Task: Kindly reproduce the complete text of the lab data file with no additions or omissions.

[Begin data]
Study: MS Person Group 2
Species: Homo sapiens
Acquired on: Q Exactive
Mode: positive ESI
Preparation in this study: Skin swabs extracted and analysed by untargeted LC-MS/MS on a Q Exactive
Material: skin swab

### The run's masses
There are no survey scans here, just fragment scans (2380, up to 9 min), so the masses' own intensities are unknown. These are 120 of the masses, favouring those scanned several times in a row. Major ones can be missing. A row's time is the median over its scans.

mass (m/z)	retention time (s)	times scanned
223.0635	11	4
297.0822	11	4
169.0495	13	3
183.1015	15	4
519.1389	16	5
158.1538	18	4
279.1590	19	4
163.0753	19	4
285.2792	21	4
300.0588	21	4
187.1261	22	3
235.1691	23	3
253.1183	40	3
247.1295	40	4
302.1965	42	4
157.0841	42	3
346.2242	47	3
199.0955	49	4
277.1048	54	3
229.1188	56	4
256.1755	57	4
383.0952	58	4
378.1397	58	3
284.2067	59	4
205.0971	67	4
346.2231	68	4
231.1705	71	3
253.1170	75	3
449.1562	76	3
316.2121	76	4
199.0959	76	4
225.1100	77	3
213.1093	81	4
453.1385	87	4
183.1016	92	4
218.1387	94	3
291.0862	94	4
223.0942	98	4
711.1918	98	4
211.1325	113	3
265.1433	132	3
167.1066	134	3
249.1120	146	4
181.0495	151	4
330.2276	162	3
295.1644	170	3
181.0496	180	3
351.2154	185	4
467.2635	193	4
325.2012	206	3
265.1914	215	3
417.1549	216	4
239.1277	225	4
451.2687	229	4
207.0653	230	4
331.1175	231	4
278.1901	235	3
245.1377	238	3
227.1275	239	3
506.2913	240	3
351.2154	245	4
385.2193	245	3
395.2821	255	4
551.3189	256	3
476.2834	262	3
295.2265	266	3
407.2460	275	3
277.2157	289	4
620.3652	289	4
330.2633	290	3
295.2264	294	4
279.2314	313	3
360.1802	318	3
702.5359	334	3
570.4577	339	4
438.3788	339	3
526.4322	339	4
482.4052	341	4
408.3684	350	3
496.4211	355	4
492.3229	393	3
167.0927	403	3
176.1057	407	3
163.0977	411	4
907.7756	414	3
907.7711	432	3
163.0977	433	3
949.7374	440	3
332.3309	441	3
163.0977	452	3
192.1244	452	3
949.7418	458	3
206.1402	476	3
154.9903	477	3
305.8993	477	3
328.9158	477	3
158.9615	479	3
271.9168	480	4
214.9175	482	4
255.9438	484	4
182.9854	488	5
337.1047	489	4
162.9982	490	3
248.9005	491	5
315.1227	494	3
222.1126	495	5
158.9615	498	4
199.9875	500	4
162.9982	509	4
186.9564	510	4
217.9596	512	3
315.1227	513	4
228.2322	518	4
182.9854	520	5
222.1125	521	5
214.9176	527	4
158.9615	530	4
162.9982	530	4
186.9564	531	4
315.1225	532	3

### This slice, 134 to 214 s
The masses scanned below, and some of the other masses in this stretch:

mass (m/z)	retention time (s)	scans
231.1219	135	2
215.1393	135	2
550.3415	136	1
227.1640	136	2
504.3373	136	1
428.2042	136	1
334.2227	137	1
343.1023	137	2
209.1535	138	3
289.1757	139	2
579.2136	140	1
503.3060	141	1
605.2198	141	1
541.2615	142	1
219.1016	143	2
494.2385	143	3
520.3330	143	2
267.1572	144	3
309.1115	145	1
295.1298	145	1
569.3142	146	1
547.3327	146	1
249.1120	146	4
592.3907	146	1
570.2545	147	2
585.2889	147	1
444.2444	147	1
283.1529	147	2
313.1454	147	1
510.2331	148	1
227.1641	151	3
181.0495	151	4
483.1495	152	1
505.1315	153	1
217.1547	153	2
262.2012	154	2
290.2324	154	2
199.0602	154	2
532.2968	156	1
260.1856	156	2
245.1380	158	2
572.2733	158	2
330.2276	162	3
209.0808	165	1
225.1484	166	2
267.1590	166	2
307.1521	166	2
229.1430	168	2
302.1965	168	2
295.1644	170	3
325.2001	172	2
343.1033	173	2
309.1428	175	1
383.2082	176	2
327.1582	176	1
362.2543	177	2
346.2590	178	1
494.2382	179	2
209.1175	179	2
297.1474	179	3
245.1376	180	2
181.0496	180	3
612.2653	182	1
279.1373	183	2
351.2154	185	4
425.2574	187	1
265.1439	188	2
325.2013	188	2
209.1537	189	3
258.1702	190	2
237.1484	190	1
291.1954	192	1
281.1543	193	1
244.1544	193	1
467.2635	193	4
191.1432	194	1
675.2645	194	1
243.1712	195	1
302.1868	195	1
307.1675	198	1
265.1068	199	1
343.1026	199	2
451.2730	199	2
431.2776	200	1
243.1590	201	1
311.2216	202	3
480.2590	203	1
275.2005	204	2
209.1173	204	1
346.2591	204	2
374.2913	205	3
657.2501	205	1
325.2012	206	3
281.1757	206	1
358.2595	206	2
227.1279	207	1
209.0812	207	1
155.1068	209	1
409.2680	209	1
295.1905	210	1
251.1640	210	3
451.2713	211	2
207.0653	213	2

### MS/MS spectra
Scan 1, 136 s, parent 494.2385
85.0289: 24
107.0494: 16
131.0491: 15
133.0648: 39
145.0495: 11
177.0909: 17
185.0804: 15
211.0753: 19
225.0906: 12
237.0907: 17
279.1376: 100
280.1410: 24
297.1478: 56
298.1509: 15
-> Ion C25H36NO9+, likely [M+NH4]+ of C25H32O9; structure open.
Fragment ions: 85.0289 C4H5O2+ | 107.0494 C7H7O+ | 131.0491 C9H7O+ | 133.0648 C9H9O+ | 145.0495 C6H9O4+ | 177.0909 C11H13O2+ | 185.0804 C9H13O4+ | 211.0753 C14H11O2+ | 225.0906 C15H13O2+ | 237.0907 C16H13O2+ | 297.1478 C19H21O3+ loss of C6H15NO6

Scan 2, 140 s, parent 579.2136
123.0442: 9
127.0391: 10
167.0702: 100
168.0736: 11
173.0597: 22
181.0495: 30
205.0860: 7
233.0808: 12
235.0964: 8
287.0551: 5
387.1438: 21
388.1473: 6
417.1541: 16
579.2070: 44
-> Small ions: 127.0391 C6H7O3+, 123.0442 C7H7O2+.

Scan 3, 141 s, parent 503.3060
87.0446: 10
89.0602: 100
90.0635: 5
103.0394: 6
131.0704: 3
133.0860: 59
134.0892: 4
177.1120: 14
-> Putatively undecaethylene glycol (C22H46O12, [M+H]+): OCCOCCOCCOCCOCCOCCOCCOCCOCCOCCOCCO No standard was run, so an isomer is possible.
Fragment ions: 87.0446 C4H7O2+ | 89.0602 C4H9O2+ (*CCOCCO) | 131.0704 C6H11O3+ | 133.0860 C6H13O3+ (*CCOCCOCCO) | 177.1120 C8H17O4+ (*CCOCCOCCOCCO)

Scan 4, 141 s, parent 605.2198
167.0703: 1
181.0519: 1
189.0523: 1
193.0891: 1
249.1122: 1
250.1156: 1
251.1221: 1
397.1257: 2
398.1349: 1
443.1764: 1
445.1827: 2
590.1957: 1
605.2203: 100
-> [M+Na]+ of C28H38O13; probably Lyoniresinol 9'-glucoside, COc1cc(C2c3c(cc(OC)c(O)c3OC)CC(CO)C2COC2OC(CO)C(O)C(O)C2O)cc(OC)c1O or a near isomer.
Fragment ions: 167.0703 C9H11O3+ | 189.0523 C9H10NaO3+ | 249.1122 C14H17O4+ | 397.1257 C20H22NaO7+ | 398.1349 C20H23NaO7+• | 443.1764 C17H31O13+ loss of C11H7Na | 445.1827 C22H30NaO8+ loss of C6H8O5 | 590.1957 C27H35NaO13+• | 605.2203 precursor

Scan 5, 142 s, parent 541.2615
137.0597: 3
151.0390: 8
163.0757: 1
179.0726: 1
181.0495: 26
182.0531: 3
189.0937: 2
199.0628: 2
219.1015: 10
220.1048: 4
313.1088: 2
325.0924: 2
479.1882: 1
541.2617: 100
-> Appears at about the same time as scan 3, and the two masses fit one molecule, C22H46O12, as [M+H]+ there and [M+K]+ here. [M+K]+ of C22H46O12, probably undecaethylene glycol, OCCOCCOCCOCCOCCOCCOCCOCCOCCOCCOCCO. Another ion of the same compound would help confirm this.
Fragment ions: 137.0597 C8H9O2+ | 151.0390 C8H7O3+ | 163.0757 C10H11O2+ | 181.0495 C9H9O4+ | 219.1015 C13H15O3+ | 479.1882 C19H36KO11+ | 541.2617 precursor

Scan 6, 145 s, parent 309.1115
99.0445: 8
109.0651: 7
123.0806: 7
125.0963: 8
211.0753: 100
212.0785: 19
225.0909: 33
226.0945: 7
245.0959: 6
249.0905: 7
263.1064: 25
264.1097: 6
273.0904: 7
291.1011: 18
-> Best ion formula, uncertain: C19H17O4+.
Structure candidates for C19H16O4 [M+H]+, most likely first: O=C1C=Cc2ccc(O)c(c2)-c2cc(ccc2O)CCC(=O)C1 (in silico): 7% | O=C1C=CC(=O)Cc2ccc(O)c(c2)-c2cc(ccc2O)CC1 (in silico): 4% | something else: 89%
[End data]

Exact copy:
Study: MS Person Group 2
Species: Homo sapiens
Acquired on: Q Exactive
Mode: positive ESI
Preparation in this study: Skin swabs extracted and analysed by untargeted LC-MS/MS on a Q Exactive
Material: skin swab

### The run's masses
There are no survey scans here, just fragment scans (2380, up to 9 min), so the masses' own intensities are unknown. These are 120 of the masses, favouring those scanned several times in a row. Major ones can be missing. A row's time is the median over its scans.

mass (m/z)	retention time (s)	times scanned
223.0635	11	4
297.0822	11	4
169.0495	13	3
183.1015	15	4
519.1389	16	5
158.1538	18	4
279.1590	19	4
163.0753	19	4
285.2792	21	4
300.0588	21	4
187.1261	22	3
235.1691	23	3
253.1183	40	3
247.1295	40	4
302.1965	42	4
157.0841	42	3
346.2242	47	3
199.0955	49	4
277.1048	54	3
229.1188	56	4
256.1755	57	4
383.0952	58	4
378.1397	58	3
284.2067	59	4
205.0971	67	4
346.2231	68	4
231.1705	71	3
253.1170	75	3
449.1562	76	3
316.2121	76	4
199.0959	76	4
225.1100	77	3
213.1093	81	4
453.1385	87	4
183.1016	92	4
218.1387	94	3
291.0862	94	4
223.0942	98	4
711.1918	98	4
211.1325	113	3
265.1433	132	3
167.1066	134	3
249.1120	146	4
181.0495	151	4
330.2276	162	3
295.1644	170	3
181.0496	180	3
351.2154	185	4
467.2635	193	4
325.2012	206	3
265.1914	215	3
417.1549	216	4
239.1277	225	4
451.2687	229	4
207.0653	230	4
331.1175	231	4
278.1901	235	3
245.1377	238	3
227.1275	239	3
506.2913	240	3
351.2154	245	4
385.2193	245	3
395.2821	255	4
551.3189	256	3
476.2834	262	3
295.2265	266	3
407.2460	275	3
277.2157	289	4
620.3652	289	4
330.2633	290	3
295.2264	294	4
279.2314	313	3
360.1802	318	3
702.5359	334	3
570.4577	339	4
438.3788	339	3
526.4322	339	4
482.4052	341	4
408.3684	350	3
496.4211	355	4
492.3229	393	3
167.0927	403	3
176.1057	407	3
163.0977	411	4
907.7756	414	3
907.7711	432	3
163.0977	433	3
949.7374	440	3
332.3309	441	3
163.0977	452	3
192.1244	452	3
949.7418	458	3
206.1402	476	3
154.9903	477	3
305.8993	477	3
328.9158	477	3
158.9615	479	3
271.9168	480	4
214.9175	482	4
255.9438	484	4
182.9854	488	5
337.1047	489	4
162.9982	490	3
248.9005	491	5
315.1227	494	3
222.1126	495	5
158.9615	498	4
199.9875	500	4
162.9982	509	4
186.9564	510	4
217.9596	512	3
315.1227	513	4
228.2322	518	4
182.9854	520	5
222.1125	521	5
214.9176	527	4
158.9615	530	4
162.9982	530	4
186.9564	531	4
315.1225	532	3

### This slice, 134 to 214 s
The masses scanned below, and some of the other masses in this stretch:

mass (m/z)	retention time (s)	scans
231.1219	135	2
215.1393	135	2
550.3415	136	1
227.1640	136	2
504.3373	136	1
428.2042	136	1
334.2227	137	1
343.1023	137	2
209.1535	138	3
289.1757	139	2
579.2136	140	1
503.3060	141	1
605.2198	141	1
541.2615	142	1
219.1016	143	2
494.2385	143	3
520.3330	143	2
267.1572	144	3
309.1115	145	1
295.1298	145	1
569.3142	146	1
547.3327	146	1
249.1120	146	4
592.3907	146	1
570.2545	147	2
585.2889	147	1
444.2444	147	1
283.1529	147	2
313.1454	147	1
510.2331	148	1
227.1641	151	3
181.0495	151	4
483.1495	152	1
505.1315	153	1
217.1547	153	2
262.2012	154	2
290.2324	154	2
199.0602	154	2
532.2968	156	1
260.1856	156	2
245.1380	158	2
572.2733	158	2
330.2276	162	3
209.0808	165	1
225.1484	166	2
267.1590	166	2
307.1521	166	2
229.1430	168	2
302.1965	168	2
295.1644	170	3
325.2001	172	2
343.1033	173	2
309.1428	175	1
383.2082	176	2
327.1582	176	1
362.2543	177	2
346.2590	178	1
494.2382	179	2
209.1175	179	2
297.1474	179	3
245.1376	180	2
181.0496	180	3
612.2653	182	1
279.1373	183	2
351.2154	185	4
425.2574	187	1
265.1439	188	2
325.2013	188	2
209.1537	189	3
258.1702	190	2
237.1484	190	1
291.1954	192	1
281.1543	193	1
244.1544	193	1
467.2635	193	4
191.1432	194	1
675.2645	194	1
243.1712	195	1
302.1868	195	1
307.1675	198	1
265.1068	199	1
343.1026	199	2
451.2730	199	2
431.2776	200	1
243.1590	201	1
311.2216	202	3
480.2590	203	1
275.2005	204	2
209.1173	204	1
346.2591	204	2
374.2913	205	3
657.2501	205	1
325.2012	206	3
281.1757	206	1
358.2595	206	2
227.1279	207	1
209.0812	207	1
155.1068	209	1
409.2680	209	1
295.1905	210	1
251.1640	210	3
451.2713	211	2
207.0653	213	2

### MS/MS spectra
Scan 1, 136 s, parent 494.2385
85.0289: 24
107.0494: 16
131.0491: 15
133.0648: 39
145.0495: 11
177.0909: 17
185.0804: 15
211.0753: 19
225.0906: 12
237.0907: 17
279.1376: 100
280.1410: 24
297.1478: 56
298.1509: 15
-> Ion C25H36NO9+, likely [M+NH4]+ of C25H32O9; structure open.
Fragment ions: 85.0289 C4H5O2+ | 107.0494 C7H7O+ | 131.0491 C9H7O+ | 133.0648 C9H9O+ | 145.0495 C6H9O4+ | 177.0909 C11H13O2+ | 185.0804 C9H13O4+ | 211.0753 C14H11O2+ | 225.0906 C15H13O2+ | 237.0907 C16H13O2+ | 297.1478 C19H21O3+ loss of C6H15NO6

Scan 2, 140 s, parent 579.2136
123.0442: 9
127.0391: 10
167.0702: 100
168.0736: 11
173.0597: 22
181.0495: 30
205.0860: 7
233.0808: 12
235.0964: 8
287.0551: 5
387.1438: 21
388.1473: 6
417.1541: 16
579.2070: 44
-> Small ions: 127.0391 C6H7O3+, 123.0442 C7H7O2+.

Scan 3, 141 s, parent 503.3060
87.0446: 10
89.0602: 100
90.0635: 5
103.0394: 6
131.0704: 3
133.0860: 59
134.0892: 4
177.1120: 14
-> Putatively undecaethylene glycol (C22H46O12, [M+H]+): OCCOCCOCCOCCOCCOCCOCCOCCOCCOCCOCCO No standard was run, so an isomer is possible.
Fragment ions: 87.0446 C4H7O2+ | 89.0602 C4H9O2+ (*CCOCCO) | 131.0704 C6H11O3+ | 133.0860 C6H13O3+ (*CCOCCOCCO) | 177.1120 C8H17O4+ (*CCOCCOCCOCCO)

Scan 4, 141 s, parent 605.2198
167.0703: 1
181.0519: 1
189.0523: 1
193.0891: 1
249.1122: 1
250.1156: 1
251.1221: 1
397.1257: 2
398.1349: 1
443.1764: 1
445.1827: 2
590.1957: 1
605.2203: 100
-> [M+Na]+ of C28H38O13; probably Lyoniresinol 9'-glucoside, COc1cc(C2c3c(cc(OC)c(O)c3OC)CC(CO)C2COC2OC(CO)C(O)C(O)C2O)cc(OC)c1O or a near isomer.
Fragment ions: 167.0703 C9H11O3+ | 189.0523 C9H10NaO3+ | 249.1122 C14H17O4+ | 397.1257 C20H22NaO7+ | 398.1349 C20H23NaO7+• | 443.1764 C17H31O13+ loss of C11H7Na | 445.1827 C22H30NaO8+ loss of C6H8O5 | 590.1957 C27H35NaO13+• | 605.2203 precursor

Scan 5, 142 s, parent 541.2615
137.0597: 3
151.0390: 8
163.0757: 1
179.0726: 1
181.0495: 26
182.0531: 3
189.0937: 2
199.0628: 2
219.1015: 10
220.1048: 4
313.1088: 2
325.0924: 2
479.1882: 1
541.2617: 100
-> Appears at about the same time as scan 3, and the two masses fit one molecule, C22H46O12, as [M+H]+ there and [M+K]+ here. [M+K]+ of C22H46O12, probably undecaethylene glycol, OCCOCCOCCOCCOCCOCCOCCOCCOCCOCCOCCO. Another ion of the same compound would help confirm this.
Fragment ions: 137.0597 C8H9O2+ | 151.0390 C8H7O3+ | 163.0757 C10H11O2+ | 181.0495 C9H9O4+ | 219.1015 C13H15O3+ | 479.1882 C19H36KO11+ | 541.2617 precursor

Scan 6, 145 s, parent 309.1115
99.0445: 8
109.0651: 7
123.0806: 7
125.0963: 8
211.0753: 100
212.0785: 19
225.0909: 33
226.0945: 7
245.0959: 6
249.0905: 7
263.1064: 25
264.1097: 6
273.0904: 7
291.1011: 18
-> Best ion formula, uncertain: C19H17O4+.
Structure candidates for C19H16O4 [M+H]+, most likely first: O=C1C=Cc2ccc(O)c(c2)-c2cc(ccc2O)CCC(=O)C1 (in silico): 7% | O=C1C=CC(=O)Cc2ccc(O)c(c2)-c2cc(ccc2O)CC1 (in silico): 4% | something else: 89%